Leary, Timothy - DMT hell trips
Type of Spiritual Experience
Leary is describing the experiences of a number of people here as such the sources section could contain a number of sources from William Burroughs to Alan Watts and Dick Alpert; for convenience however, I have cited Leary as the source
A description of the experience
William Burroughs had tried it in London and radioed back an urgent warning. Burroughs was working at that time on a theory of neurological geography - certain cortical areas being heavenly, other areas being diabolical. Like an explorer moving into a new continent, he believed it important to map out the friendly areas of the brain and the hostile. In Burroughs' pharmacological cartography, DMT propelled the voyager into strange and decidedly unfriendly territory.
Burroughs told a gripping tale about a psychiatrist in London who had taken DMT with a friend. After a few minutes the frightened friend began requesting help. The psychiatrist, himself being spun through a universe of shuttling, vibratory pigments, reached for his hypodermic needle, which had been fragmented into a shimmering assemblage of wave mosaics, and bent over to administer an antidote. Much to his dismay, his friend, twisting in panic, was suddenly transformed into a writhing, wriggling reptile, jewel-encrusted and sparkling. The doctor's dilemma: where to make an intravenous injection in a squirming oriental-martian snake?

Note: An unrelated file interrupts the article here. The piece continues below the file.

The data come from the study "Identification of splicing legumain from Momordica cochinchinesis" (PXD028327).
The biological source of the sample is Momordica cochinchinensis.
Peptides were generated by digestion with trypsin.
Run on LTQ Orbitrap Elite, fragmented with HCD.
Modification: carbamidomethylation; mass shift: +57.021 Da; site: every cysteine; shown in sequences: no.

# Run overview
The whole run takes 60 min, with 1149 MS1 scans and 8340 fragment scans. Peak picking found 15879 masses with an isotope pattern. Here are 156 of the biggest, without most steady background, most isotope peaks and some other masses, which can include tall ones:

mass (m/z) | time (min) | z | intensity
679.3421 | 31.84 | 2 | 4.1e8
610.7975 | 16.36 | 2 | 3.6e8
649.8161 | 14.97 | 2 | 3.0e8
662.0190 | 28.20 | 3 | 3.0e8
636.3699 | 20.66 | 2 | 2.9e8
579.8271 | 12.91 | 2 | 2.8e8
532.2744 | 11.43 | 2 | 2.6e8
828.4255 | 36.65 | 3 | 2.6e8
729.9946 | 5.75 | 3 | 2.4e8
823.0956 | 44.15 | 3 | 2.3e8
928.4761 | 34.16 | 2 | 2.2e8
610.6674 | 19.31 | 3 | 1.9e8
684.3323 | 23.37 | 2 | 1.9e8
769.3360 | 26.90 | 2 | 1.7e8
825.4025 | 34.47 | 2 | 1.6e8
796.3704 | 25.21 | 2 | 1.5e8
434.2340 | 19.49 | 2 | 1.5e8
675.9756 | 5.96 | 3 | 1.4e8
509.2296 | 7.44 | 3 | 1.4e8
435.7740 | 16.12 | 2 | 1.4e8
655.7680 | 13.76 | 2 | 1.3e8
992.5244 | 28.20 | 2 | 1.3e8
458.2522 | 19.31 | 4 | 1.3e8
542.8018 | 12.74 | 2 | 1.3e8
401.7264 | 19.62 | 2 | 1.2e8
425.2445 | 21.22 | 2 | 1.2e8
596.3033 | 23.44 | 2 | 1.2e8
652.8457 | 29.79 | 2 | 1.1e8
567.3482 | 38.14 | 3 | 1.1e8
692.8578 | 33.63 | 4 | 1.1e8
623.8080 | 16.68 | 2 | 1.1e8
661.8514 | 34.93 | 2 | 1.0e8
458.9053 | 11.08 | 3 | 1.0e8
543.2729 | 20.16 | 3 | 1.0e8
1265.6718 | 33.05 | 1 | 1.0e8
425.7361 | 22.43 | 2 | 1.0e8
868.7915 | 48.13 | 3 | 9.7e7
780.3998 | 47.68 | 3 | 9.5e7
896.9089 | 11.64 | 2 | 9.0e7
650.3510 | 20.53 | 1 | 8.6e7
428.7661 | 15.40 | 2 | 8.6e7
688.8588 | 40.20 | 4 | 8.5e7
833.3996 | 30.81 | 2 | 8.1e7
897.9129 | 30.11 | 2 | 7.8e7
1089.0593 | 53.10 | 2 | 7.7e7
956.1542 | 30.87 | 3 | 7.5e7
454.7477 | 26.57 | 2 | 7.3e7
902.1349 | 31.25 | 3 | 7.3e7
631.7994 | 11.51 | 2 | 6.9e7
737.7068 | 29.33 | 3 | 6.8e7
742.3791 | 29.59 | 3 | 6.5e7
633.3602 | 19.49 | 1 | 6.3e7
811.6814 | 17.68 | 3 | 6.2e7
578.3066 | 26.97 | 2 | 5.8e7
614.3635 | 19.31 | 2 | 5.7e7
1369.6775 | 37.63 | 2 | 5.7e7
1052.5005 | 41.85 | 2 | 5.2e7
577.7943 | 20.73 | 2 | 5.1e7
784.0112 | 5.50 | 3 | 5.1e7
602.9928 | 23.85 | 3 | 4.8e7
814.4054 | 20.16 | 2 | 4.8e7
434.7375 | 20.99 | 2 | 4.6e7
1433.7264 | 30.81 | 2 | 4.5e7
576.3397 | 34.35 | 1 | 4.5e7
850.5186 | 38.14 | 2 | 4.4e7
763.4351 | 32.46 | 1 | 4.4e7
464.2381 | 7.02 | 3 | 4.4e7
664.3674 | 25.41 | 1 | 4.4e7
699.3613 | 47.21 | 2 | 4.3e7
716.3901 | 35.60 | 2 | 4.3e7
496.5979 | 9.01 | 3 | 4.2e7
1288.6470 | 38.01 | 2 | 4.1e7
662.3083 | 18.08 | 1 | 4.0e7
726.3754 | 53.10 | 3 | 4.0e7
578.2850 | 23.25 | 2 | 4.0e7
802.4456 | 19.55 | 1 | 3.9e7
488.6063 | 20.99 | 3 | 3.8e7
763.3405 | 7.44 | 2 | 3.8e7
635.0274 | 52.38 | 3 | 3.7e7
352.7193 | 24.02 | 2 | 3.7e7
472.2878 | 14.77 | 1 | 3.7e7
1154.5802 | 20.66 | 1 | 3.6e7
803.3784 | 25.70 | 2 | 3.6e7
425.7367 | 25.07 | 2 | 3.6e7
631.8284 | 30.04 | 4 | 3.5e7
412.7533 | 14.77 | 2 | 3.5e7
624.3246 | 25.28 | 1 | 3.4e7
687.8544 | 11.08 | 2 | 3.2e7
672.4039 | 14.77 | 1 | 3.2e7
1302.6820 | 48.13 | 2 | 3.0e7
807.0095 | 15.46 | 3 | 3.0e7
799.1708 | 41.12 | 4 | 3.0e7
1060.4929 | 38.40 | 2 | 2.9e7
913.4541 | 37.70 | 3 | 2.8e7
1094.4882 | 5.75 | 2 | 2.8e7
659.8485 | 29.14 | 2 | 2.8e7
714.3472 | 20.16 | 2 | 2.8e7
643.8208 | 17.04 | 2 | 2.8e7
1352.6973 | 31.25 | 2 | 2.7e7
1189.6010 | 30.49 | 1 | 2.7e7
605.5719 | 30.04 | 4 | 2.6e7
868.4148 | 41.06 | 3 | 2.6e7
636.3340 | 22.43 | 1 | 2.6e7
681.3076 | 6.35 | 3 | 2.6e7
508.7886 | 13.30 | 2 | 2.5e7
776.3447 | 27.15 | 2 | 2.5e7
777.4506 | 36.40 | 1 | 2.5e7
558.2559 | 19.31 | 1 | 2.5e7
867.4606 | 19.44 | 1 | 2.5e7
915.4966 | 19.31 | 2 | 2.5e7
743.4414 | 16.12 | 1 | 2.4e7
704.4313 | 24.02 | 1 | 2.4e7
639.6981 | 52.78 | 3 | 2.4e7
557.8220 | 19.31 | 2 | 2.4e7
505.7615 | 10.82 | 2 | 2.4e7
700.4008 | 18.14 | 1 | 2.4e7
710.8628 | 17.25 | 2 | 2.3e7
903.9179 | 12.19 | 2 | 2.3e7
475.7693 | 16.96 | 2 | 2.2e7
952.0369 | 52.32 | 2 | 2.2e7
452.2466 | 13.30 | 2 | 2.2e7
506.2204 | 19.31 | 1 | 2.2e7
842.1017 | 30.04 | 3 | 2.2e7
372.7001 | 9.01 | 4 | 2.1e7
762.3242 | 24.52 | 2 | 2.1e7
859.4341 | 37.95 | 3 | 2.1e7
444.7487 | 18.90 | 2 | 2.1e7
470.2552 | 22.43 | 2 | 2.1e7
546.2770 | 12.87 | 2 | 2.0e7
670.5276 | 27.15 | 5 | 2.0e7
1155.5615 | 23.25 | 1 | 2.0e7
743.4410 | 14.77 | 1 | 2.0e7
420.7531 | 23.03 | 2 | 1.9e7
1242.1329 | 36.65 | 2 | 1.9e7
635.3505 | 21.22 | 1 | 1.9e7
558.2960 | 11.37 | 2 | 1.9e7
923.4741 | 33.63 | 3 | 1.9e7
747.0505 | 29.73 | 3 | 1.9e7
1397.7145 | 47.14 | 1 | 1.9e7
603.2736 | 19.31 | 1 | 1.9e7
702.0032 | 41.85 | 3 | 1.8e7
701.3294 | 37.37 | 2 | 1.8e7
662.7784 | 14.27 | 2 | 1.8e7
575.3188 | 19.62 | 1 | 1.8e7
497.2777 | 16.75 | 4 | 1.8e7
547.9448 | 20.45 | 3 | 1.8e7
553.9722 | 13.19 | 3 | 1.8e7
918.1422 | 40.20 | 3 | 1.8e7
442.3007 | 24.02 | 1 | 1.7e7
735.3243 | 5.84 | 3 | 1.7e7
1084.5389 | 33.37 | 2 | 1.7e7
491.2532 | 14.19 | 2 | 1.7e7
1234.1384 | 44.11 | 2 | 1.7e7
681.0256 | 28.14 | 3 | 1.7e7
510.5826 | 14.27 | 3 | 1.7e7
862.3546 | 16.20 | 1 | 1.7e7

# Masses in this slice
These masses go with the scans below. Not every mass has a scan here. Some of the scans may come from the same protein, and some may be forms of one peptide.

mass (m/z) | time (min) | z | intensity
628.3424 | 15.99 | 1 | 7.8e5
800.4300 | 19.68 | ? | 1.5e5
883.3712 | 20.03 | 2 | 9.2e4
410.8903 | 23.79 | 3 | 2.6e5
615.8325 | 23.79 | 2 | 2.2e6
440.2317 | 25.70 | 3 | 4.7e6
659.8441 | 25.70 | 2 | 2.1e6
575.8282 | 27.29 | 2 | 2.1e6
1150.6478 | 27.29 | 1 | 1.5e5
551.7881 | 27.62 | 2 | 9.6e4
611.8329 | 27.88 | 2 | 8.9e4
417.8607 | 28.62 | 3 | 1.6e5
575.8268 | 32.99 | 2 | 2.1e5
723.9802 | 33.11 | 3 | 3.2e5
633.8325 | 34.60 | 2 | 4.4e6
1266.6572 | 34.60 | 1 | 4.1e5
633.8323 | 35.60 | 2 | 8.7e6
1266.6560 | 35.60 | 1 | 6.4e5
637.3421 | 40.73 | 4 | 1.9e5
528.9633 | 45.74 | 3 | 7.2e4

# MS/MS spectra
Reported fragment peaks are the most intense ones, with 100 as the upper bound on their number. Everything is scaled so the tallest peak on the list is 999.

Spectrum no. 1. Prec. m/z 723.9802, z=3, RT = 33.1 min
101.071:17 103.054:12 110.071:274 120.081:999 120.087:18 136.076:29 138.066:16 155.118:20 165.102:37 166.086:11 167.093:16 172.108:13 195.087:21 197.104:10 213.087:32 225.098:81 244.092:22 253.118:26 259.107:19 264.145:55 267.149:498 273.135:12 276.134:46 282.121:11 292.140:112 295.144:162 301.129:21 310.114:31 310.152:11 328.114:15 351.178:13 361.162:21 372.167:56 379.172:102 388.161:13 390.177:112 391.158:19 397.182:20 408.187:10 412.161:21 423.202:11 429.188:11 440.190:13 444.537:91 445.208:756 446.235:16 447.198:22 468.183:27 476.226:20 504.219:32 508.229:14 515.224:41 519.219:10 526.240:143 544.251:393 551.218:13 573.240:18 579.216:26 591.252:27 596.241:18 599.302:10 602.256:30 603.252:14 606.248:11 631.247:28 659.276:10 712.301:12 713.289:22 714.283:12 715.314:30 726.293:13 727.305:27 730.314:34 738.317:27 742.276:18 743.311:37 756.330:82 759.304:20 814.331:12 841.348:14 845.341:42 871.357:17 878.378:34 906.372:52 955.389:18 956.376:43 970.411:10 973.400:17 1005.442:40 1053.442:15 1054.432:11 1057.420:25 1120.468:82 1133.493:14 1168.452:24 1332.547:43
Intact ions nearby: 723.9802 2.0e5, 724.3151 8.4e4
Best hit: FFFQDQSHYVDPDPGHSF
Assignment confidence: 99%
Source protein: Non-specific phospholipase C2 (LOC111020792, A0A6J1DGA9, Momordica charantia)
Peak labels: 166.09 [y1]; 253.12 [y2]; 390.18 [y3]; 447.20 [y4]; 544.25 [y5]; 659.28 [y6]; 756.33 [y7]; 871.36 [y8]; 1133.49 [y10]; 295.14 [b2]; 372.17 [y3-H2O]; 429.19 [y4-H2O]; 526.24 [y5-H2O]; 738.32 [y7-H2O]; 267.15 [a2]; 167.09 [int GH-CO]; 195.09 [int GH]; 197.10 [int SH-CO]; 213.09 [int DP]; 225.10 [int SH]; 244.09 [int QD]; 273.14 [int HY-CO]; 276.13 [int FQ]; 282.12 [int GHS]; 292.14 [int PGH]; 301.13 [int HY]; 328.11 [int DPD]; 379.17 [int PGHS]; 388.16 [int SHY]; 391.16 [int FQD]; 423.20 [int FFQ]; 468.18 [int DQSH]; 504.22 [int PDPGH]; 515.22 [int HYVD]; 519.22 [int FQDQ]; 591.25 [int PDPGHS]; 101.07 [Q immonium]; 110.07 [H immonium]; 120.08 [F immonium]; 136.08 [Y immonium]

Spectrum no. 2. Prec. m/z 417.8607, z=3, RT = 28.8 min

Alan Watts had a DMT story to tell: he took the drug as part of a California research project and had planned to demonstrate that he could maintain rational control and verbal fluency during the experience. The closest equivalent might be to attempt a moment-to-moment description of one's reactions while being fired out the muzzle of an atomic cannon with neo-byzantine barrelling. Dr. Watts gave an awe-full description of perceptual fusion.
In the fall of 1962, while giving a three day series of lectures to the Southern Caiifornian society of Clinical Psychologists, Dick Alpert and I fell into discussion with a psychiatrist who was collecting data on DMT. He had given the drug to over a hundred subjects and only 4 had reported pleasant experiences. This was a challenge to the set-setting hypothesis.
Can chemicals produce specific changes in consciousness? Was the molecular structure of DMT such that it automatically produced hell trips? Is there really a hell area of the nervous system? Or is it not the expectation and surroundings which make the experience hellish or heavenly?